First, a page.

by James Thomson

Sharemarket rallies are supposed to make investors happy. But you won’t find too many celebrating the local bourse entering the 2020 financial year at an 11-1/2-year high.

That’s partly because the rally has been so concentrated. If you didn’t own the right growth stocks, the big miners or the big banks, then you’ve probably been chasing your tail for most of the year.

But as AFR Weekend talked to professional investors across range of sectors the big worry was clear: Falling interest rates.

While lower rates have sparked a scramble for yield, pushing investors towards growth stocks and the reliable dividend-payers so popular in Australia, any joy about rising equity prices is being tempered by the signal rates are sending about the economy.

“I think the challenge is that interest rates are going down in response to very poor economic growth, in a context of very high personal indebtedness,” says Gabriel Radzyminski, the managing director of activist investor Sandon Capital. “To us, it’s conflicting news.”

Still, Radzyminski isn’t sitting on the sidelines, waiting for the correction that many think is inevitable.

The momentum in the market means investors want their money working. And the hunger for growth means bargains are popping up in other areas of the market.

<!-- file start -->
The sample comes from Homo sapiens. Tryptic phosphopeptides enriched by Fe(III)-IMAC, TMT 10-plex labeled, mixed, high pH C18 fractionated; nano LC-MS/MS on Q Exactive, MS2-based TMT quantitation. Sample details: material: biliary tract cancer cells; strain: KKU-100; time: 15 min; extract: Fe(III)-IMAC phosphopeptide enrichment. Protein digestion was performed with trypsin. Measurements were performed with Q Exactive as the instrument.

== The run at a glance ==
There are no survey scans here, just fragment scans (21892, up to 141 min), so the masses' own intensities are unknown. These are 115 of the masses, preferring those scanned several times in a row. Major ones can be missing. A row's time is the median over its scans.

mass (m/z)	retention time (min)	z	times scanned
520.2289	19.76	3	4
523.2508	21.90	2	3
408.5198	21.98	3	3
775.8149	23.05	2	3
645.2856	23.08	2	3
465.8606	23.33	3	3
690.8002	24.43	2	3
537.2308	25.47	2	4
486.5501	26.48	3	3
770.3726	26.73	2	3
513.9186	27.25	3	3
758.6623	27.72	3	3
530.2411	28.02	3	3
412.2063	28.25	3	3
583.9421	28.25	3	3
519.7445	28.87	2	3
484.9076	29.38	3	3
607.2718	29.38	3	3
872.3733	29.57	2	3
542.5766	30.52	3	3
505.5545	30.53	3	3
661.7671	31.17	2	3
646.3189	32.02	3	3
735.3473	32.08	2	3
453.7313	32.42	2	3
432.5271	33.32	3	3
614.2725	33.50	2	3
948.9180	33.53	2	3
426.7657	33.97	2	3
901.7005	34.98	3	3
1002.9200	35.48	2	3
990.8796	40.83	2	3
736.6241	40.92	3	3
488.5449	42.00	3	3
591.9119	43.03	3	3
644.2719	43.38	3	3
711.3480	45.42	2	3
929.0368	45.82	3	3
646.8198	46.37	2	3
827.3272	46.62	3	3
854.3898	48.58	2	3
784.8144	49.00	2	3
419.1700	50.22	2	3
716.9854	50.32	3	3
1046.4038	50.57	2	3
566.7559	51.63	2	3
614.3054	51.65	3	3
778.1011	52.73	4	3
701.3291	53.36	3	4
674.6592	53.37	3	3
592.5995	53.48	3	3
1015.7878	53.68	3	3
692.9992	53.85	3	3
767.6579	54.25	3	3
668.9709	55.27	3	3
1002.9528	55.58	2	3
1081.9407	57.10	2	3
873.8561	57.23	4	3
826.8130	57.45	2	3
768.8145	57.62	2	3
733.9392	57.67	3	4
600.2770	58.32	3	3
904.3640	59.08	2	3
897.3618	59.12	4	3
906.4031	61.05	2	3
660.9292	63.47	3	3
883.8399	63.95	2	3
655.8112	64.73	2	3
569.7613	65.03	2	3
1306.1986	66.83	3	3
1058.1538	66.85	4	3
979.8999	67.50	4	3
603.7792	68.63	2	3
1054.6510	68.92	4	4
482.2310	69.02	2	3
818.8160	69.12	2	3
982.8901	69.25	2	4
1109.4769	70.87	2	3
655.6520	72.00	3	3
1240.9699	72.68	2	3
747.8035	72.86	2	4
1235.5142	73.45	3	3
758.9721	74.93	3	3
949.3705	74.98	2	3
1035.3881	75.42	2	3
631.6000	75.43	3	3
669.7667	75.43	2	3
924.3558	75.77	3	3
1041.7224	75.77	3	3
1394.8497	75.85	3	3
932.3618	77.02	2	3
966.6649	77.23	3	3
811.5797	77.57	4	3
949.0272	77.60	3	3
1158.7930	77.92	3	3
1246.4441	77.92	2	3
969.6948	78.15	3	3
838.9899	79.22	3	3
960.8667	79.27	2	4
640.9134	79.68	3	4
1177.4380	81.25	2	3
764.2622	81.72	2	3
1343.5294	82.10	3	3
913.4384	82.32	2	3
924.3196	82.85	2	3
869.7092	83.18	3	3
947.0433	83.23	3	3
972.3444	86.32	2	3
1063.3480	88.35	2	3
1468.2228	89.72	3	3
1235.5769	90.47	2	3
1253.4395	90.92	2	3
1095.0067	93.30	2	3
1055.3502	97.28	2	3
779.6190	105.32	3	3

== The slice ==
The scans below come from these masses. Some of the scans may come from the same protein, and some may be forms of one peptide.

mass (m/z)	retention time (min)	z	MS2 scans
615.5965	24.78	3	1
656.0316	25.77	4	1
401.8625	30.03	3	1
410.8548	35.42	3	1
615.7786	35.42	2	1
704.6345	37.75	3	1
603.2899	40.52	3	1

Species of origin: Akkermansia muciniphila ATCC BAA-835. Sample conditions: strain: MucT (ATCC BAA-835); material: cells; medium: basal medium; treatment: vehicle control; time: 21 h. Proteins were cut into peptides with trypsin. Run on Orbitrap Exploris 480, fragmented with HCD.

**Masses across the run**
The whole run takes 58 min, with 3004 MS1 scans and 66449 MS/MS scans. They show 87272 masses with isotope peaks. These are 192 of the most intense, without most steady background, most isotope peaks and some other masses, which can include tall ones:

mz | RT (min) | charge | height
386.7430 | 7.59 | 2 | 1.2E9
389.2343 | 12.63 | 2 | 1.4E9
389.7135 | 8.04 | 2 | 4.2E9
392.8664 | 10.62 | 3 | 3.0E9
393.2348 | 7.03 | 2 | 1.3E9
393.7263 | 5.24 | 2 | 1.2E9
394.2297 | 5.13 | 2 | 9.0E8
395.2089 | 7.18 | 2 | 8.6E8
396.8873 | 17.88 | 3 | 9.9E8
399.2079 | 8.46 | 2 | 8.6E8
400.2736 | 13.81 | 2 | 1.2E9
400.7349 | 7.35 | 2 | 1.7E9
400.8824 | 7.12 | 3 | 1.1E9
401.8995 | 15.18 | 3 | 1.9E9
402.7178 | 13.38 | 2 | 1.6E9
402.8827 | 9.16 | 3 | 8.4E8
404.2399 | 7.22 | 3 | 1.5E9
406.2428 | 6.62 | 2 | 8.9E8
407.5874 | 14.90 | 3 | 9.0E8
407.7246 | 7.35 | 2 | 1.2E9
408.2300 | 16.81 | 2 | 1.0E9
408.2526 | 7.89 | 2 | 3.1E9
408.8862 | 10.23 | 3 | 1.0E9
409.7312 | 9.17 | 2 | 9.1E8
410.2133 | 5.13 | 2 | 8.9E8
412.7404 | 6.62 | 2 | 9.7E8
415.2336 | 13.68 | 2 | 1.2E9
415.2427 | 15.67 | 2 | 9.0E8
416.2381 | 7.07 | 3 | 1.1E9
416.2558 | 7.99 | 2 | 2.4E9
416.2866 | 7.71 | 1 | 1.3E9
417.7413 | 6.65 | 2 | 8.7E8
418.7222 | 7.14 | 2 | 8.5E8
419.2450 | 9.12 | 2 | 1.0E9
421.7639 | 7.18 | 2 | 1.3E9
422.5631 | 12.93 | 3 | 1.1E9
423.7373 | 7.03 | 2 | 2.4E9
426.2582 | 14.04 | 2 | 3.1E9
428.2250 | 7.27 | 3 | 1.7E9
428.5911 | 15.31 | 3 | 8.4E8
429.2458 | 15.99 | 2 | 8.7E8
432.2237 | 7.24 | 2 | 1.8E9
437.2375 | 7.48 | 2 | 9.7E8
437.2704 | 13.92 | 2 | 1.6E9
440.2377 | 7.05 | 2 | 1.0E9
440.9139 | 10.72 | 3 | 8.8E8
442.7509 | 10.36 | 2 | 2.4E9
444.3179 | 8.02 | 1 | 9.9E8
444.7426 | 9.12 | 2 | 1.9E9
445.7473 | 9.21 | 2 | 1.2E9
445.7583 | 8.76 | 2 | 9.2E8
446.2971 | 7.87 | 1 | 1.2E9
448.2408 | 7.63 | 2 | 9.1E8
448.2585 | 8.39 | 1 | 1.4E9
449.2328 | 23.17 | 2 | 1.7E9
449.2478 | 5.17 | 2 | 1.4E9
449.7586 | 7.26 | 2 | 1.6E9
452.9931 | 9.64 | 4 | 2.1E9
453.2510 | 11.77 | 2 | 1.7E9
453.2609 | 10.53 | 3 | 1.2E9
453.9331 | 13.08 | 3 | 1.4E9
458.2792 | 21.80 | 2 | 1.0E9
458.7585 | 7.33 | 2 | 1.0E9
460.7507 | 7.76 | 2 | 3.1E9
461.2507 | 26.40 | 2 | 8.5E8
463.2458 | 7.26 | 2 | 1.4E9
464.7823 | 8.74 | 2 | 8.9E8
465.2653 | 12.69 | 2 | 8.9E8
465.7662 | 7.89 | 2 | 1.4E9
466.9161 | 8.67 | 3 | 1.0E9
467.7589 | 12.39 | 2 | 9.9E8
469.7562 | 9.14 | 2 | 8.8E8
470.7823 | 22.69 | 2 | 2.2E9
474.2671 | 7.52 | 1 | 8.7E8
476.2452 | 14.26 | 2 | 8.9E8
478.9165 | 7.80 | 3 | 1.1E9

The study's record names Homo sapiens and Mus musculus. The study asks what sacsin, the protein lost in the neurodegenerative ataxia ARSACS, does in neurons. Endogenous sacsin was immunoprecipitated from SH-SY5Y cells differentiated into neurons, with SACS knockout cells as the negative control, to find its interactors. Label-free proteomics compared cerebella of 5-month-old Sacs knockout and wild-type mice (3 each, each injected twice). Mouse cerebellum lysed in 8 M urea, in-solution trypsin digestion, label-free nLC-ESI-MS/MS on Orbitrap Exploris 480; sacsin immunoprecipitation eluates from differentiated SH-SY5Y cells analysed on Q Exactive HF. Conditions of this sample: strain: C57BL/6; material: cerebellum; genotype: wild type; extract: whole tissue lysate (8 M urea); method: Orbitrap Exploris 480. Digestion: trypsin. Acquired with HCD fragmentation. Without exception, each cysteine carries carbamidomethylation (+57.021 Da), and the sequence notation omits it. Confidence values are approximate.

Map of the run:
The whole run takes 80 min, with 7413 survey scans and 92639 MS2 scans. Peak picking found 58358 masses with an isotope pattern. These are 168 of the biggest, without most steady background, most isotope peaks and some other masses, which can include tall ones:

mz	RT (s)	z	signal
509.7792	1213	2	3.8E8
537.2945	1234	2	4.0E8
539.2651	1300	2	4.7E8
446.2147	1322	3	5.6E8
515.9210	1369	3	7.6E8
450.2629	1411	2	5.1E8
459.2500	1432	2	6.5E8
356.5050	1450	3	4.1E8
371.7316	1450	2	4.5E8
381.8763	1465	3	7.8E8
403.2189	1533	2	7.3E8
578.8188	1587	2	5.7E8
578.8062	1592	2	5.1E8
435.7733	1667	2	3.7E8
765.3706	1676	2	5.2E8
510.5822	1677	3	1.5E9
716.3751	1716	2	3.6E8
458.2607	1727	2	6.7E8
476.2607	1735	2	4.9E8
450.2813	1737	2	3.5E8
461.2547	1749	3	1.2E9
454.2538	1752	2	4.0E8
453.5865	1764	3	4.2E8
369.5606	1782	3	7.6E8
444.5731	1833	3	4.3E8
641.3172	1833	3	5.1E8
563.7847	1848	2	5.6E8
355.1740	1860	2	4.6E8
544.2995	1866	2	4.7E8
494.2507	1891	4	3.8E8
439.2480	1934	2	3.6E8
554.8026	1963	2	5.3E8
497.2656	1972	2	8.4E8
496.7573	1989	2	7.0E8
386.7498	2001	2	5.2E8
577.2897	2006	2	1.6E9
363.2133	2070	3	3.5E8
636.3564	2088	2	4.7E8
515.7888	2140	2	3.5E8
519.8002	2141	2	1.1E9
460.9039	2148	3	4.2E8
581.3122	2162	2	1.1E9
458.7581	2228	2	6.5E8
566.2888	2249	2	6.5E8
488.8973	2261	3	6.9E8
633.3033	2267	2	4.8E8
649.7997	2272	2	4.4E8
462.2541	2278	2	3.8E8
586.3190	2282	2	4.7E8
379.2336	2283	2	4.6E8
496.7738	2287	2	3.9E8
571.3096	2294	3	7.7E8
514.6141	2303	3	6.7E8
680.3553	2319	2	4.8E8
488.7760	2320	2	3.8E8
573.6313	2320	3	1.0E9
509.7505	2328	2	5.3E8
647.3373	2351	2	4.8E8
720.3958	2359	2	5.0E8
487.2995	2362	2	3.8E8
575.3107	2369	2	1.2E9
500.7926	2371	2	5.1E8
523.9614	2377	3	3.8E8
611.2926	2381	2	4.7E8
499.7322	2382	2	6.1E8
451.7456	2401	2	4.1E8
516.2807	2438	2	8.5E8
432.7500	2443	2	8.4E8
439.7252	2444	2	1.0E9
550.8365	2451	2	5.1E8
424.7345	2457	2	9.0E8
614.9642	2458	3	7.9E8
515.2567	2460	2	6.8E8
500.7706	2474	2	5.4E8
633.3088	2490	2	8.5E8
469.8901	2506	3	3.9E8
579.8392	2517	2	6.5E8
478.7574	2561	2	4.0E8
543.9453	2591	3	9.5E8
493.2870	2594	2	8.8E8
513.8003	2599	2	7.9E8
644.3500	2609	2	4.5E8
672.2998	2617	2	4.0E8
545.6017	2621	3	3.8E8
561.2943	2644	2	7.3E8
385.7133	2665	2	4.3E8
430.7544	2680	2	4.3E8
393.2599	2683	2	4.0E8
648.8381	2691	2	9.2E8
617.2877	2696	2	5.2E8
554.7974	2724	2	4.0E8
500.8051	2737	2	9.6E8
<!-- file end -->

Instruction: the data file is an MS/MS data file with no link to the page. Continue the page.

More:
“When the music is playing, you’ve gotta dance. And I think that’s where a lot of managers are today.”

The blue chip investor
For Dion Hershan, the head of the $8 billion Aussie equity and fixed interest manager, Yarra Capital Management, the federal election was an important marker in the final months of 2018-19.

“A lot of things that have transpired after May 18 have been good for the economy and good for corporate profits,” he says.

While he’s carefully non-partisan, Hershan says the election result itself cleared up uncertainty around changes to policies around franking credits and housing, and ensured tax cuts should flow sooner rather than later. The prudential regulator’s decision to lower the interest rate buffer used by banks to assess lending capacity, and the cut to official cash rates, also helped.

As a one of the few investors to publicly make the bull case for Australia’s banks over the last 18 months, Hershan’s patience has been rewarded. Commonwealth Bank, for example, is up 15 per cent since the start of 2019.

And while he’s quick to concede there is no shortage of challenges ahead for the banks, Hershan believes their recovery can continue heading into 2020.

“There’s genuine resilience in the sector. The businesses are simpler, they’ve got sufficient capital, they’re proactively addressing their costs bases … and you can see a path to credit growth returning.”

But Hershan sees an inherent fragility in the low-growth environment. Low interest rates – particularly low five and 10-year bond yields, which have the biggest influence on equities – can only help equities grind higher for so long.